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Chris Thompson: When churches break up, it can be expensive

Chris Thompson
ERIK HILL / Anchorage Daily News Chris Thompson, church visits blogger, photographed in ADN studio on Thursday evening, January 23, 2014. Erik Hill

When considering a local church home, it may be wise to first consider whether your target church may be looking at breaking away from its national or local affiliation. Considerable breakaway activity is being seen in the church community across the U.S.

Often when churches break away, it can be over theological concerns, such as the right of use of church property, or social issues like gay ordination, to name a few. These can be traumatic times for churches, threatening membership growth and impairing the rights to use local church properties.

Depending on how the breakaway is negotiated, the end result could be a virtually empty church or part of a church looking for a home.

For example, several years ago the Presbyterian Church (USA) General Assembly voted to allow for the ordination of noncelibate gay people. (Please note this article's focus is not about this issue but merely an example of why many churches are imploding.) As a result of this decision, many Presbyterian churches began leaving the fold. In 2012, a group of concerned clergy and individuals formed an entity to encompass these breakaway churches. ECO: A Covenant Order of Evangelical Presbyterians was formed in response to these challenges. Essentially it's a denominational structure under the Fellowship of Presbyterians. This reform group strongly feels the PC (USA) has no business changing scriptural authority. As of recent count, ECO encompasses more than 115 churches and congregations nationally, a rapidly growing number.

Last month, the 3,400-member Menlo Park Presbyterian Church, one of the largest PC (USA) congregations, voted to leave and was approved to do so. Christianity Today reported the "PC (USA)'s interpretation of the authority of Scripture was one motivation for leaving. But the other three reasons -- mission, governance and property -- all hinge on the ability to operate multi-site campuses. MPPC added two new campuses -- in nearby San Mateo and Mountain View -- in 2007 and 2008. And it would like to add five more." Menlo Park Presbyterian Church will be responsible for paying PC (USA) more than $9,000,000 for the church property. Menlo's pastor, John Ortberg, is even selling his home to enable this transition. They are joining ECO as are many other breakaway Presbyterian congregations.

This same type of dialog is heating up in the United Methodist Church, which recently tried one of its clergy for marrying a same-sex couple in violation of its Book of Discipline. Long term, this could promote a similar situation with churches splitting away from the main body.

In a recent story on the United Methodist Church situation, Christian Century interviewed Jack Jackson, professor of mission at Claremont School of theology. "While there is a lot of talk about greater autonomy, Jackson is not sure anyone actually wants it.

Progressives do not want to be in a church in which some parts are allowed to discriminate against gays and lesbians, and conservatives don't want to be part of a church in which gays and lesbians can be clergy, even if they serve in another region. If conservatives were eventually to lose the vote on changing the language of the Book of Discipline, some would simply leave."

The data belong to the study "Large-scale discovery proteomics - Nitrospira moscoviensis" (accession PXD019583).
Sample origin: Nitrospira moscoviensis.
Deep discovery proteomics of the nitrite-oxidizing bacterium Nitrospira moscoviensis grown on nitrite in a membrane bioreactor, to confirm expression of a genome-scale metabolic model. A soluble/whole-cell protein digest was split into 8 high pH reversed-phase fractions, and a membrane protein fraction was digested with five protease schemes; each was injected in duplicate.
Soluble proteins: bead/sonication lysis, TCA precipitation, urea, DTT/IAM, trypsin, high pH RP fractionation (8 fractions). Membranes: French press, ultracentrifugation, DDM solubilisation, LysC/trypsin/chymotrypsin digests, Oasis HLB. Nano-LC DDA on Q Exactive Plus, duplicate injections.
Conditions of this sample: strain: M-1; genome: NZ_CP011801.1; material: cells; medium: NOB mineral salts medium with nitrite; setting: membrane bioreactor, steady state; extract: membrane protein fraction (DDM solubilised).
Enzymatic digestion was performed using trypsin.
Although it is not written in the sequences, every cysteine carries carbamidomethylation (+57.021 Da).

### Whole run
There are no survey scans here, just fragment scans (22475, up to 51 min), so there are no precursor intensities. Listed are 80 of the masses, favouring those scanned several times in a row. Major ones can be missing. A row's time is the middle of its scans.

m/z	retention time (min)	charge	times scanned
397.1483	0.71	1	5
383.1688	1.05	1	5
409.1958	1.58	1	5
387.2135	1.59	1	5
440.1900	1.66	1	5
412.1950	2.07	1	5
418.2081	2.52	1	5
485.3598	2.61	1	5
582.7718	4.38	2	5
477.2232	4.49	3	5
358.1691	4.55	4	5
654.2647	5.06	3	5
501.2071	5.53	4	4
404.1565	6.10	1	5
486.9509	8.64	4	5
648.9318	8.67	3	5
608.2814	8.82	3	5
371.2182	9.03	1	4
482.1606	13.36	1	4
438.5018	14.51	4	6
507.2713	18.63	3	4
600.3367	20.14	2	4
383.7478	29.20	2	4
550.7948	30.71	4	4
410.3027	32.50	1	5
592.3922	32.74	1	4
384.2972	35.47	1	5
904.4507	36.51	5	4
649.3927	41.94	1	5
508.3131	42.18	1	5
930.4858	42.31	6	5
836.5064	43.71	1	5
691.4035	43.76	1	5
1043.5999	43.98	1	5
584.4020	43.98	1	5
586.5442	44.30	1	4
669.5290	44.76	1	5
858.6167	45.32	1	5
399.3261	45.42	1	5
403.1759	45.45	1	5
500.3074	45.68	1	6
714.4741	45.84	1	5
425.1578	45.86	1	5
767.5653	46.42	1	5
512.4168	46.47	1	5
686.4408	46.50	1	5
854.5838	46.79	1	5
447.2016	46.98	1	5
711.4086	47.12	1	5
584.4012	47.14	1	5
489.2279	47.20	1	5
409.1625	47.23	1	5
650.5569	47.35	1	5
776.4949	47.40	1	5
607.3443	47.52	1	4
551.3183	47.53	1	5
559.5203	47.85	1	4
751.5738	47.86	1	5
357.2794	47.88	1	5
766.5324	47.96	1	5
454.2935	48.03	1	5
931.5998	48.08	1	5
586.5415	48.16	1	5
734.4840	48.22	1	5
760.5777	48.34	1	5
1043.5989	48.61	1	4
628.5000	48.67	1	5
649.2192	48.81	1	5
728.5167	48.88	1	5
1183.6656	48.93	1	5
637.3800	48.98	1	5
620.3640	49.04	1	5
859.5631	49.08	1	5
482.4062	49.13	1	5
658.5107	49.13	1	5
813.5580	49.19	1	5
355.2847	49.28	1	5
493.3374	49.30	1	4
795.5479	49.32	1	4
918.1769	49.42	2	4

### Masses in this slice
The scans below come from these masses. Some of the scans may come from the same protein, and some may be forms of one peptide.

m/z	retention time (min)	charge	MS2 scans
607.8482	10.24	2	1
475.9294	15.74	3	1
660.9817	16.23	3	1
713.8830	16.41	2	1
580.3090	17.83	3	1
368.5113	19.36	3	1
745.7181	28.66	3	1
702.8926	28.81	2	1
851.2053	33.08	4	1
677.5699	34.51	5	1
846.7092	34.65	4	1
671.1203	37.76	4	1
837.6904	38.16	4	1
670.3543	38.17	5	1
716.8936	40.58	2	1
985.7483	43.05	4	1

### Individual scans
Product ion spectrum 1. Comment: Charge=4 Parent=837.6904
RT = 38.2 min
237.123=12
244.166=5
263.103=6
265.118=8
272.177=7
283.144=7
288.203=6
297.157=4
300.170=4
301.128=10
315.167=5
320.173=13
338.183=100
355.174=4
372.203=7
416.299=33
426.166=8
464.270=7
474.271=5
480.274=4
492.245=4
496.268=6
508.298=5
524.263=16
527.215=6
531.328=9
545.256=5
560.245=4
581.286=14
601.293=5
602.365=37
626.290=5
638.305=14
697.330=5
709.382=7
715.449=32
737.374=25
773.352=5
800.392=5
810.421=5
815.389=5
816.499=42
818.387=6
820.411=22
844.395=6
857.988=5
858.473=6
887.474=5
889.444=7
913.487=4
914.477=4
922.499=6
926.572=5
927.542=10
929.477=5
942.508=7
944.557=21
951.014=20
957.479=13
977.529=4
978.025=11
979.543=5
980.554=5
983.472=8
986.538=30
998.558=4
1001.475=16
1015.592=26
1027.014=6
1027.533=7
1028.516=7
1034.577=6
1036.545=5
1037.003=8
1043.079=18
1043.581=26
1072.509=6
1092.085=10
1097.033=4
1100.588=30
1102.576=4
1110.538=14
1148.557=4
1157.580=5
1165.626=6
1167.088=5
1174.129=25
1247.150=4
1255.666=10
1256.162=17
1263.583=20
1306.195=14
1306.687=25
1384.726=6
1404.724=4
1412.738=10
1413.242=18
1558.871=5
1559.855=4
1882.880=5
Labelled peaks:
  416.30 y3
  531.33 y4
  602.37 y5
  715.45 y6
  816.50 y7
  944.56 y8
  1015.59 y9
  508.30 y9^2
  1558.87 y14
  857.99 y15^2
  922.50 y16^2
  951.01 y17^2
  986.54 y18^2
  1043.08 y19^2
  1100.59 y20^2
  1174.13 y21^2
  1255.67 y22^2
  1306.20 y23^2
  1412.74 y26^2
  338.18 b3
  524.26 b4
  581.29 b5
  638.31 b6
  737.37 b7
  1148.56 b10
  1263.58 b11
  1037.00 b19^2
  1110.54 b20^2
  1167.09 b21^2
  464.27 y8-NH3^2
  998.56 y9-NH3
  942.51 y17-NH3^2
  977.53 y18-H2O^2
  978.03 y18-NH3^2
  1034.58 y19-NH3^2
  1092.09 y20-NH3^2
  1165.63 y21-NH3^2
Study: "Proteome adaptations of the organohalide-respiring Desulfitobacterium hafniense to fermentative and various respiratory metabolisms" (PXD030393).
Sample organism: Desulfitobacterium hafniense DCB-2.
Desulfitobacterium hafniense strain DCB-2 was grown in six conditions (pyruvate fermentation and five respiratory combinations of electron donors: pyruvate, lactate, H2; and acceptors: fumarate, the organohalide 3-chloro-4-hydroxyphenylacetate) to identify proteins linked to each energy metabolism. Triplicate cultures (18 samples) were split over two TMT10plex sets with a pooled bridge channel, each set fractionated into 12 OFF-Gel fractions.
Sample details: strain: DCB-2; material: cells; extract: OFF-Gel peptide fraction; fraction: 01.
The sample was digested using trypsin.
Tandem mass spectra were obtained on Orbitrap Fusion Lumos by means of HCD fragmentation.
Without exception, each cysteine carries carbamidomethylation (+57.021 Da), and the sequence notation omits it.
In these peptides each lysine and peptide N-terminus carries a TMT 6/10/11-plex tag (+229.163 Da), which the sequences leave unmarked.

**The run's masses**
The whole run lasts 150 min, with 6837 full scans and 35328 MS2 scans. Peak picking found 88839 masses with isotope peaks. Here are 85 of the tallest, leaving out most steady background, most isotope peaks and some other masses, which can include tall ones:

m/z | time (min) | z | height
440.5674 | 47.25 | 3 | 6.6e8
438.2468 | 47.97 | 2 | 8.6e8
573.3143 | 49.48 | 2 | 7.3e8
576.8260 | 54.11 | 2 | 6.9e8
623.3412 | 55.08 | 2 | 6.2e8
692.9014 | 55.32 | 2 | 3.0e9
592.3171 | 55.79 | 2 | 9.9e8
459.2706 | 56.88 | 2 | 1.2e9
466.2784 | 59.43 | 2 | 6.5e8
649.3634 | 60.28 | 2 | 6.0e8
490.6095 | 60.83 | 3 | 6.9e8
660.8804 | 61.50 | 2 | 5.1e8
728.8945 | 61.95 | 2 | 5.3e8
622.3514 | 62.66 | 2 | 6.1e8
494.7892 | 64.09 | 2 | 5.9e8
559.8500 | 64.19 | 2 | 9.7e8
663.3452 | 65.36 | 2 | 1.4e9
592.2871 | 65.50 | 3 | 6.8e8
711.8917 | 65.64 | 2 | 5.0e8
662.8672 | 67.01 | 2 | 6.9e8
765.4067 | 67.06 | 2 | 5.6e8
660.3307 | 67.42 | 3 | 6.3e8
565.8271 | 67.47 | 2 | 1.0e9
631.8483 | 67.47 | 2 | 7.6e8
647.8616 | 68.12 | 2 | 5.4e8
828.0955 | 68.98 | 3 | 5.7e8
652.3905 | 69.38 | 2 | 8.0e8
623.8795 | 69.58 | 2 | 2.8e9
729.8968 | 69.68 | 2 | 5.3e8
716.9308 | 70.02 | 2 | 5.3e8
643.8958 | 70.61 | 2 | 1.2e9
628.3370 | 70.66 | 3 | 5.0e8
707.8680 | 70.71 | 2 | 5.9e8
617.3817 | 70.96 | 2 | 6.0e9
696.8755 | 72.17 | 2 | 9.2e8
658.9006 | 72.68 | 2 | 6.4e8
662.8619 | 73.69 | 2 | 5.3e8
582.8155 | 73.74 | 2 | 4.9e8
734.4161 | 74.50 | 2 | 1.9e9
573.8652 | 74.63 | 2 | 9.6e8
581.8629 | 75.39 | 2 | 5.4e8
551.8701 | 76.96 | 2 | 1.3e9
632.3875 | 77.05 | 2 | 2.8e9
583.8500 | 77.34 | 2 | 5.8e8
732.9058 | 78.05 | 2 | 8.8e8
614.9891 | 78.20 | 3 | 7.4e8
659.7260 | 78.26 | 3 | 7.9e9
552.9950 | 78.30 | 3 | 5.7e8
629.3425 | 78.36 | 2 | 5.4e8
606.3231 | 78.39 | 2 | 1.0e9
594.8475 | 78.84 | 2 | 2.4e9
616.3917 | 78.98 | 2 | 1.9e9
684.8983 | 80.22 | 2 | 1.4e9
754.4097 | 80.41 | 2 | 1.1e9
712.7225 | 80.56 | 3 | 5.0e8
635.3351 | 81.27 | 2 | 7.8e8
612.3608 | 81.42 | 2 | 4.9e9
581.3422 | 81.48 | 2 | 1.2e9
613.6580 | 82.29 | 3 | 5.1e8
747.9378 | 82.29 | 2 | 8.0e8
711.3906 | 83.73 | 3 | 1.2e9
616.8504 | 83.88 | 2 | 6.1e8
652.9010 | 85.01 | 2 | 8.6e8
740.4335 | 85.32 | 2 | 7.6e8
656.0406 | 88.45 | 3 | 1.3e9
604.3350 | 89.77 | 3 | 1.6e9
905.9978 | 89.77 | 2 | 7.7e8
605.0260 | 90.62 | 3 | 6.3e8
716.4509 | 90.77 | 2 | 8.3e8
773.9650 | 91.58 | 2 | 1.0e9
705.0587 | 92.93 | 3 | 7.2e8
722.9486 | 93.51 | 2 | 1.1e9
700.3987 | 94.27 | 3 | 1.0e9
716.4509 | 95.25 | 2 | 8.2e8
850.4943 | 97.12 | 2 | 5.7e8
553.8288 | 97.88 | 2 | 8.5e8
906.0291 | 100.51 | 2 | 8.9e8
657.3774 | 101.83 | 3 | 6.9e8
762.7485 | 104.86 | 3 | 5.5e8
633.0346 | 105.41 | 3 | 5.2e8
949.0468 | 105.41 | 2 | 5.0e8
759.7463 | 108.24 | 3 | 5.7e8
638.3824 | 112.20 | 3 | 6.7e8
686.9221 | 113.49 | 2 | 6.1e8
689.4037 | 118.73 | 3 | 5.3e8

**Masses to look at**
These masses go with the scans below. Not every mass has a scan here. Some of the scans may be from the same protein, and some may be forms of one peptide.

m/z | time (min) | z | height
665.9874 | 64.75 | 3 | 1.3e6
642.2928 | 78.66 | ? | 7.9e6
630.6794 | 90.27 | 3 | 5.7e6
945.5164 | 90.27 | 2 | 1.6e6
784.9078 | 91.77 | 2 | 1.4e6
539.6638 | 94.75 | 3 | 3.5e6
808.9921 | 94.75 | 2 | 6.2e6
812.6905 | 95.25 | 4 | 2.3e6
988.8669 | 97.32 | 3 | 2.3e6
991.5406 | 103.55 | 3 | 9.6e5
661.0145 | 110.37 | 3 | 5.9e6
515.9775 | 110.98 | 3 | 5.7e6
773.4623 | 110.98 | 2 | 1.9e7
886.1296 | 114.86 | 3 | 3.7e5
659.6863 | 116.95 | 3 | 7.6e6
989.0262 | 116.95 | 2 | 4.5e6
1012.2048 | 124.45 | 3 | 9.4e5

"Some of them leave the next Sunday, and some of them leave in the next four years, by the next General Conference. I am not sure there are that many people who want to find a middle ground," Jackson said. Clearly these are polarizing issues.

For some years, the Episcopal church has also been dealing with controversies arising from the ordination of openly gay clergy and over biblical principles. Some breakaway Episcopal churches have affiliated with the Anglican Church in North America, a significantly more conservative body. However, many breakaway congregations have found they've lost access to their church properties and assets due to property rights being asserted by the Episcopal Church of America. Court judgments often do not go in favor of the breakaway congregation.

To further muddy the water, African bodies such as the Anglican Mission in the Americas have been sending missionaries here as an alternative to the theological liberalism of the Episcopal Church.

This group has been chastised for interfering in the internal affairs of the Episcopal Church of America for these missions. However, its church-planting efforts have been quite successful, and several hundred Anglican Mission in the Americas congregations are now sprinkled across the U.S.

It's a most interesting state of affairs, when Africa sends missionaries to the United States, instead of vice versa. What a change from 50 to 100 years ago. Africa is also one of the fastest Christian growth areas in the world. When local churches take offense at my questioning why they send large, short-term missions teams to Africa, often places with 75 percent to 80 percent practicing Christianity, they pretend not to notice research data showing Alaska is one of the most unchurched areas in the U.S. The grass always seems to be greener on the other side of the fence.

Breakups happen here in Anchorage too! When looking for a new church home, do your due diligence to ensure you understand the stability of congregational environment being considered. In the event of breakup, it may save you grief in the long run. As the old song says, "Breaking up is hard to do."

Chris Thompson is a religion scholar who visits local churches and writes about his experiences and matters of faith on his blog, Church Visits, at adn.com/churchvisits.

 


By CHRIS THOMPSON
Church Visits